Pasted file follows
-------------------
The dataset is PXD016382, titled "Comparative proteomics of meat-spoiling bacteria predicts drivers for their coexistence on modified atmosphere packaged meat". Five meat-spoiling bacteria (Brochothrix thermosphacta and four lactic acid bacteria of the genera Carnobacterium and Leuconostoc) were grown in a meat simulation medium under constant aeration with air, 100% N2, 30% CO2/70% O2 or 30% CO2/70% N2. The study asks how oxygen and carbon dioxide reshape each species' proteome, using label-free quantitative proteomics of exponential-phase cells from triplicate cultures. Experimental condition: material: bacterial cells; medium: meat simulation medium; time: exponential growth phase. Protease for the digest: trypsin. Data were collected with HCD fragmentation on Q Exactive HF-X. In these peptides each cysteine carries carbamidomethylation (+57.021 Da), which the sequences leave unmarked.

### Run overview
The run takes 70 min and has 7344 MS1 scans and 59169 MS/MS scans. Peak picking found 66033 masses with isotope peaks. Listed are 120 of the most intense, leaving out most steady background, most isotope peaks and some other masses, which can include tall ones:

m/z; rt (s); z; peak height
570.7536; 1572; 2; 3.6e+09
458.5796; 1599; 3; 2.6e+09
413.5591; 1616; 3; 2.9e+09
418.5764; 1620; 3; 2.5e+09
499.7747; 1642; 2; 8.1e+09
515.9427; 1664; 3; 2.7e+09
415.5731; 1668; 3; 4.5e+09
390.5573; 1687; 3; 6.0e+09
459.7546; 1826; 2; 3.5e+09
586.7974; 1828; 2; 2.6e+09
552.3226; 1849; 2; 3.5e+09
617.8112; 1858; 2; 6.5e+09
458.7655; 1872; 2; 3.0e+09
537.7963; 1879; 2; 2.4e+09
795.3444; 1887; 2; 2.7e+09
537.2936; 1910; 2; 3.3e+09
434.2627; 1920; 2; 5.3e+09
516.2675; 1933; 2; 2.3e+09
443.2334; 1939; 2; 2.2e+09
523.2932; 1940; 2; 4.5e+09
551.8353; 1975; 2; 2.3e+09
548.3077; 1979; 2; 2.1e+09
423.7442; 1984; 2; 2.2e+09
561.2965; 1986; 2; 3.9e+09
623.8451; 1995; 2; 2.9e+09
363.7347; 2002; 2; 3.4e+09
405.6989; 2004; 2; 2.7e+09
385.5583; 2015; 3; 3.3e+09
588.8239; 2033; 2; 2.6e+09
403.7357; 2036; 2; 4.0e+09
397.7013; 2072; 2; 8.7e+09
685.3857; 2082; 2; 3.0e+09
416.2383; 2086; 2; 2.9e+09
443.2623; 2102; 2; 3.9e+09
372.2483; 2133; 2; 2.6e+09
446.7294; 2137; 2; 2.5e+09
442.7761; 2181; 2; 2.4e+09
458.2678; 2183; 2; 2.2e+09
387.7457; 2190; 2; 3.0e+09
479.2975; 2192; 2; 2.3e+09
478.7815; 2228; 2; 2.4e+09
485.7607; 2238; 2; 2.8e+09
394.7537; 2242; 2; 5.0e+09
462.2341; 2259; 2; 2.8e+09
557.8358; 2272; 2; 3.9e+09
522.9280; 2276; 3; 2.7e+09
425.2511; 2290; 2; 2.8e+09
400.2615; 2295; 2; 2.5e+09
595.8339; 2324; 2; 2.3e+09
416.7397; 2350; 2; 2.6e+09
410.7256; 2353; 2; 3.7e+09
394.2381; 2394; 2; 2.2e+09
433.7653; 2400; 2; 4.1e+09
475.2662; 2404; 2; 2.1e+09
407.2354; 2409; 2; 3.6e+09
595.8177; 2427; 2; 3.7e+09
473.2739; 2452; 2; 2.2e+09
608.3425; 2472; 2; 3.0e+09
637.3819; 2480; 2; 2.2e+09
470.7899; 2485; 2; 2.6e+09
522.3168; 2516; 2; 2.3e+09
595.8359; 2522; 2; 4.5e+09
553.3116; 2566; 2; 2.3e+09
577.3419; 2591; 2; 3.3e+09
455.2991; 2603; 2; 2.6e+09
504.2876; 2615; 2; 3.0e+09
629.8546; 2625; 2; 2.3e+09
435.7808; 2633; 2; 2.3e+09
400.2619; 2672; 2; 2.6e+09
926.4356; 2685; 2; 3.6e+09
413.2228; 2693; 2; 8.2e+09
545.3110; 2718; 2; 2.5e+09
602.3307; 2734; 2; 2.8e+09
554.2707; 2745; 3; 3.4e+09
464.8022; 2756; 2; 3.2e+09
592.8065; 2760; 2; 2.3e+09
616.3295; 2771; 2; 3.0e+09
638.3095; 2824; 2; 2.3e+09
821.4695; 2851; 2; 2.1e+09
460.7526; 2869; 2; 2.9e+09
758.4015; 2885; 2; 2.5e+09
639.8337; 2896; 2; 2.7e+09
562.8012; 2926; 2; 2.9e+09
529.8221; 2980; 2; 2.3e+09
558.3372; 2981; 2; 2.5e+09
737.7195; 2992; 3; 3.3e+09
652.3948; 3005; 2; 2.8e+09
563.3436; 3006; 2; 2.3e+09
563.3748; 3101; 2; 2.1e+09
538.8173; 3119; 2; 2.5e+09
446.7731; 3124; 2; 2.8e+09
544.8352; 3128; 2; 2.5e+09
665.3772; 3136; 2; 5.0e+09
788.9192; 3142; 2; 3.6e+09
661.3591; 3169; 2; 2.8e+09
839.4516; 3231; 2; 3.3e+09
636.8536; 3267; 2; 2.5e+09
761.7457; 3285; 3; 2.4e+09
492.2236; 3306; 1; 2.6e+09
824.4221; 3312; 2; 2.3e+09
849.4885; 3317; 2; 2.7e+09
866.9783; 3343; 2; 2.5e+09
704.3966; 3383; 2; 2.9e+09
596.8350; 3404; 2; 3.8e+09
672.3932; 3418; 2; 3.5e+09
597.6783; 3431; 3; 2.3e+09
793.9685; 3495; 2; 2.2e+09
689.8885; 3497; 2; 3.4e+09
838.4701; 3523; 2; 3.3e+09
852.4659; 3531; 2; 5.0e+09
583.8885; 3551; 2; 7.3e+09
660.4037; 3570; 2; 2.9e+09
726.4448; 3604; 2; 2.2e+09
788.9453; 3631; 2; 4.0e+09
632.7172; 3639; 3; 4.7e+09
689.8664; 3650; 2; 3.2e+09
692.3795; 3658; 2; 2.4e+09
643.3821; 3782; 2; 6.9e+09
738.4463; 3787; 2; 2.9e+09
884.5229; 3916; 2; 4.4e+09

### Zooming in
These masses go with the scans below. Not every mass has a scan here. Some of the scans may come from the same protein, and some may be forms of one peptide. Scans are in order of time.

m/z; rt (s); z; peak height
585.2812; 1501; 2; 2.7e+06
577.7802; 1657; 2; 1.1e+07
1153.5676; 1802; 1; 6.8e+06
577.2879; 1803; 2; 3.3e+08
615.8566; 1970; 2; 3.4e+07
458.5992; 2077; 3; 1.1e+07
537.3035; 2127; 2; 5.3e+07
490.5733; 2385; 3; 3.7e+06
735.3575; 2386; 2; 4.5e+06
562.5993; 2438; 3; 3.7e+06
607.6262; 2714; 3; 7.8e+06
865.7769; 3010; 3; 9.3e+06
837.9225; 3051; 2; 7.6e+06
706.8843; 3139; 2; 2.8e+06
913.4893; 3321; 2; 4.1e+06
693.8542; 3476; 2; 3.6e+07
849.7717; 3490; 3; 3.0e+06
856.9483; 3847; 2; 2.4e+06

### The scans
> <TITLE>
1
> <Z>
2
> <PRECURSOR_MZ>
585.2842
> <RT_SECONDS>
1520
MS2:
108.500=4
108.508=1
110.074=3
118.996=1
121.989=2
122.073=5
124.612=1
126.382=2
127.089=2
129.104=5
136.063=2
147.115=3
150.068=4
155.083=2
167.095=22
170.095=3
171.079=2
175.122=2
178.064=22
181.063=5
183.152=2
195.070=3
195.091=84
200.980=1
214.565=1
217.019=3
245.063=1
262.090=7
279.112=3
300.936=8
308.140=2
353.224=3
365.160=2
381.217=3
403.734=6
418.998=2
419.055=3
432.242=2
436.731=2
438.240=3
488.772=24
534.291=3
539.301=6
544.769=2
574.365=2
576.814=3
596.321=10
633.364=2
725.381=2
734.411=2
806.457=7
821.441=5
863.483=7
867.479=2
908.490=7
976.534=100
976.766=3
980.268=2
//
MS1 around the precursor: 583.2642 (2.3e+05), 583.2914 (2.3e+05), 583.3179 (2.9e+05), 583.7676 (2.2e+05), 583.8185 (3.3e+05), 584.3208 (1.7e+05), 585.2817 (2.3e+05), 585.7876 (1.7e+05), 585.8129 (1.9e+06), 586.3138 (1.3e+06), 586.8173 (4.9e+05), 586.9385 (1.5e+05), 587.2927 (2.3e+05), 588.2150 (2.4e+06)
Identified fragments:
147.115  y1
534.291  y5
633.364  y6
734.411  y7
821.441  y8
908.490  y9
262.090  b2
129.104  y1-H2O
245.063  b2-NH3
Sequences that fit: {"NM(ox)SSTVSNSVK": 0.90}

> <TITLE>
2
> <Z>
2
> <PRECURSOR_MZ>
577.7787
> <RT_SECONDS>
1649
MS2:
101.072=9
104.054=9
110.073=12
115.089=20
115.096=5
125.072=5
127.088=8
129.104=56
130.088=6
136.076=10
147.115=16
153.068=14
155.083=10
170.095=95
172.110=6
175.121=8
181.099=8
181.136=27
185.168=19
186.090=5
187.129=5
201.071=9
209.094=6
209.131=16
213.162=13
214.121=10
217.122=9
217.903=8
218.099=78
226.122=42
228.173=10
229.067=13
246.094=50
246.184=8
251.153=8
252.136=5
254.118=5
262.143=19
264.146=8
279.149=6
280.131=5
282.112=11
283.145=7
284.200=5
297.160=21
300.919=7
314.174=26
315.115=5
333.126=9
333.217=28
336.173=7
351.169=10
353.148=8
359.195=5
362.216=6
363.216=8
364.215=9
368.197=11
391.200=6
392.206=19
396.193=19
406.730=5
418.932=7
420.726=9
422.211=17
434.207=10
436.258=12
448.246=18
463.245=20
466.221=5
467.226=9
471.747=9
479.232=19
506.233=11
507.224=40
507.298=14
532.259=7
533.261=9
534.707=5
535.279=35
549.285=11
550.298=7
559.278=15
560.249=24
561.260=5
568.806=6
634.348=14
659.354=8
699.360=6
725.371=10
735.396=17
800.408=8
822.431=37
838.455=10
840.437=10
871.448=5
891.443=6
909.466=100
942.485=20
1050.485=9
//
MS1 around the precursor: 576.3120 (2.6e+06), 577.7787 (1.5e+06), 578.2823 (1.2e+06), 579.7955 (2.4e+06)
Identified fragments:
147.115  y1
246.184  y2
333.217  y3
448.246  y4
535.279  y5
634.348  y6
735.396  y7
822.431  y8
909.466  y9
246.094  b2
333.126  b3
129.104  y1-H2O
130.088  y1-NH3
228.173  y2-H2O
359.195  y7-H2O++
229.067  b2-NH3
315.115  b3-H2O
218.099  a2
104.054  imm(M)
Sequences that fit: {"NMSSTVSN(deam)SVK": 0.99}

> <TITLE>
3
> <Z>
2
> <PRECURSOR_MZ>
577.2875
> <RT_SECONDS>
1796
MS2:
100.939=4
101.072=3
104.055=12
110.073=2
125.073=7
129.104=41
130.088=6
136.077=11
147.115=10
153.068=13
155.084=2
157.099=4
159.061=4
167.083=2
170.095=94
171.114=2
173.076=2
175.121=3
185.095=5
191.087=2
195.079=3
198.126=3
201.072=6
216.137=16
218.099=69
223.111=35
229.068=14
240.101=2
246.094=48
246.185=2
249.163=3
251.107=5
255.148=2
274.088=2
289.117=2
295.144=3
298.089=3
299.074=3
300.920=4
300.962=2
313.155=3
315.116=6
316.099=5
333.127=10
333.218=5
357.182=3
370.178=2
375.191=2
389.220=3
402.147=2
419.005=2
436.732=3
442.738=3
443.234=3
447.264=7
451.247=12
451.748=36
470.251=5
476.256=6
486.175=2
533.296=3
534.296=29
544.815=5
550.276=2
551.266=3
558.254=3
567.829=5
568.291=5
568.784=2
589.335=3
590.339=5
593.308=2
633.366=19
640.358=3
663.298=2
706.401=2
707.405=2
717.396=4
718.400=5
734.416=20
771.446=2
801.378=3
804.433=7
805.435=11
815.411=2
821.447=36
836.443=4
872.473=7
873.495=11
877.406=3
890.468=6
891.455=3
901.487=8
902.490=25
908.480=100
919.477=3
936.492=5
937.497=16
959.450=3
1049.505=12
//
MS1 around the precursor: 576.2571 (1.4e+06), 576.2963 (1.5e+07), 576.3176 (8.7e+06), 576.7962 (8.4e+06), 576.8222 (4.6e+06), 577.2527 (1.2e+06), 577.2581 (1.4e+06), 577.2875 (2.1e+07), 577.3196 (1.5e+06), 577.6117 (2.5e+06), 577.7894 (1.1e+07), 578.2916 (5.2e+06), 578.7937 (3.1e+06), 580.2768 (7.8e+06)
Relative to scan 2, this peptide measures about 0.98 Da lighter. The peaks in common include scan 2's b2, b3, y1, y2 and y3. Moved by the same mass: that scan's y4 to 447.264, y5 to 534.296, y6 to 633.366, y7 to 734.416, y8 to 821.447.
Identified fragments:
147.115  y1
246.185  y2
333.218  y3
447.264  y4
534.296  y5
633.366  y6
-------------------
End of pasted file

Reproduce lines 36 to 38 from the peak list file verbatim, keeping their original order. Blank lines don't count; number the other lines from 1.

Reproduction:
685.3857; 2082; 2; 3.0e+09
416.2383; 2086; 2; 2.9e+09
443.2623; 2102; 2; 3.9e+09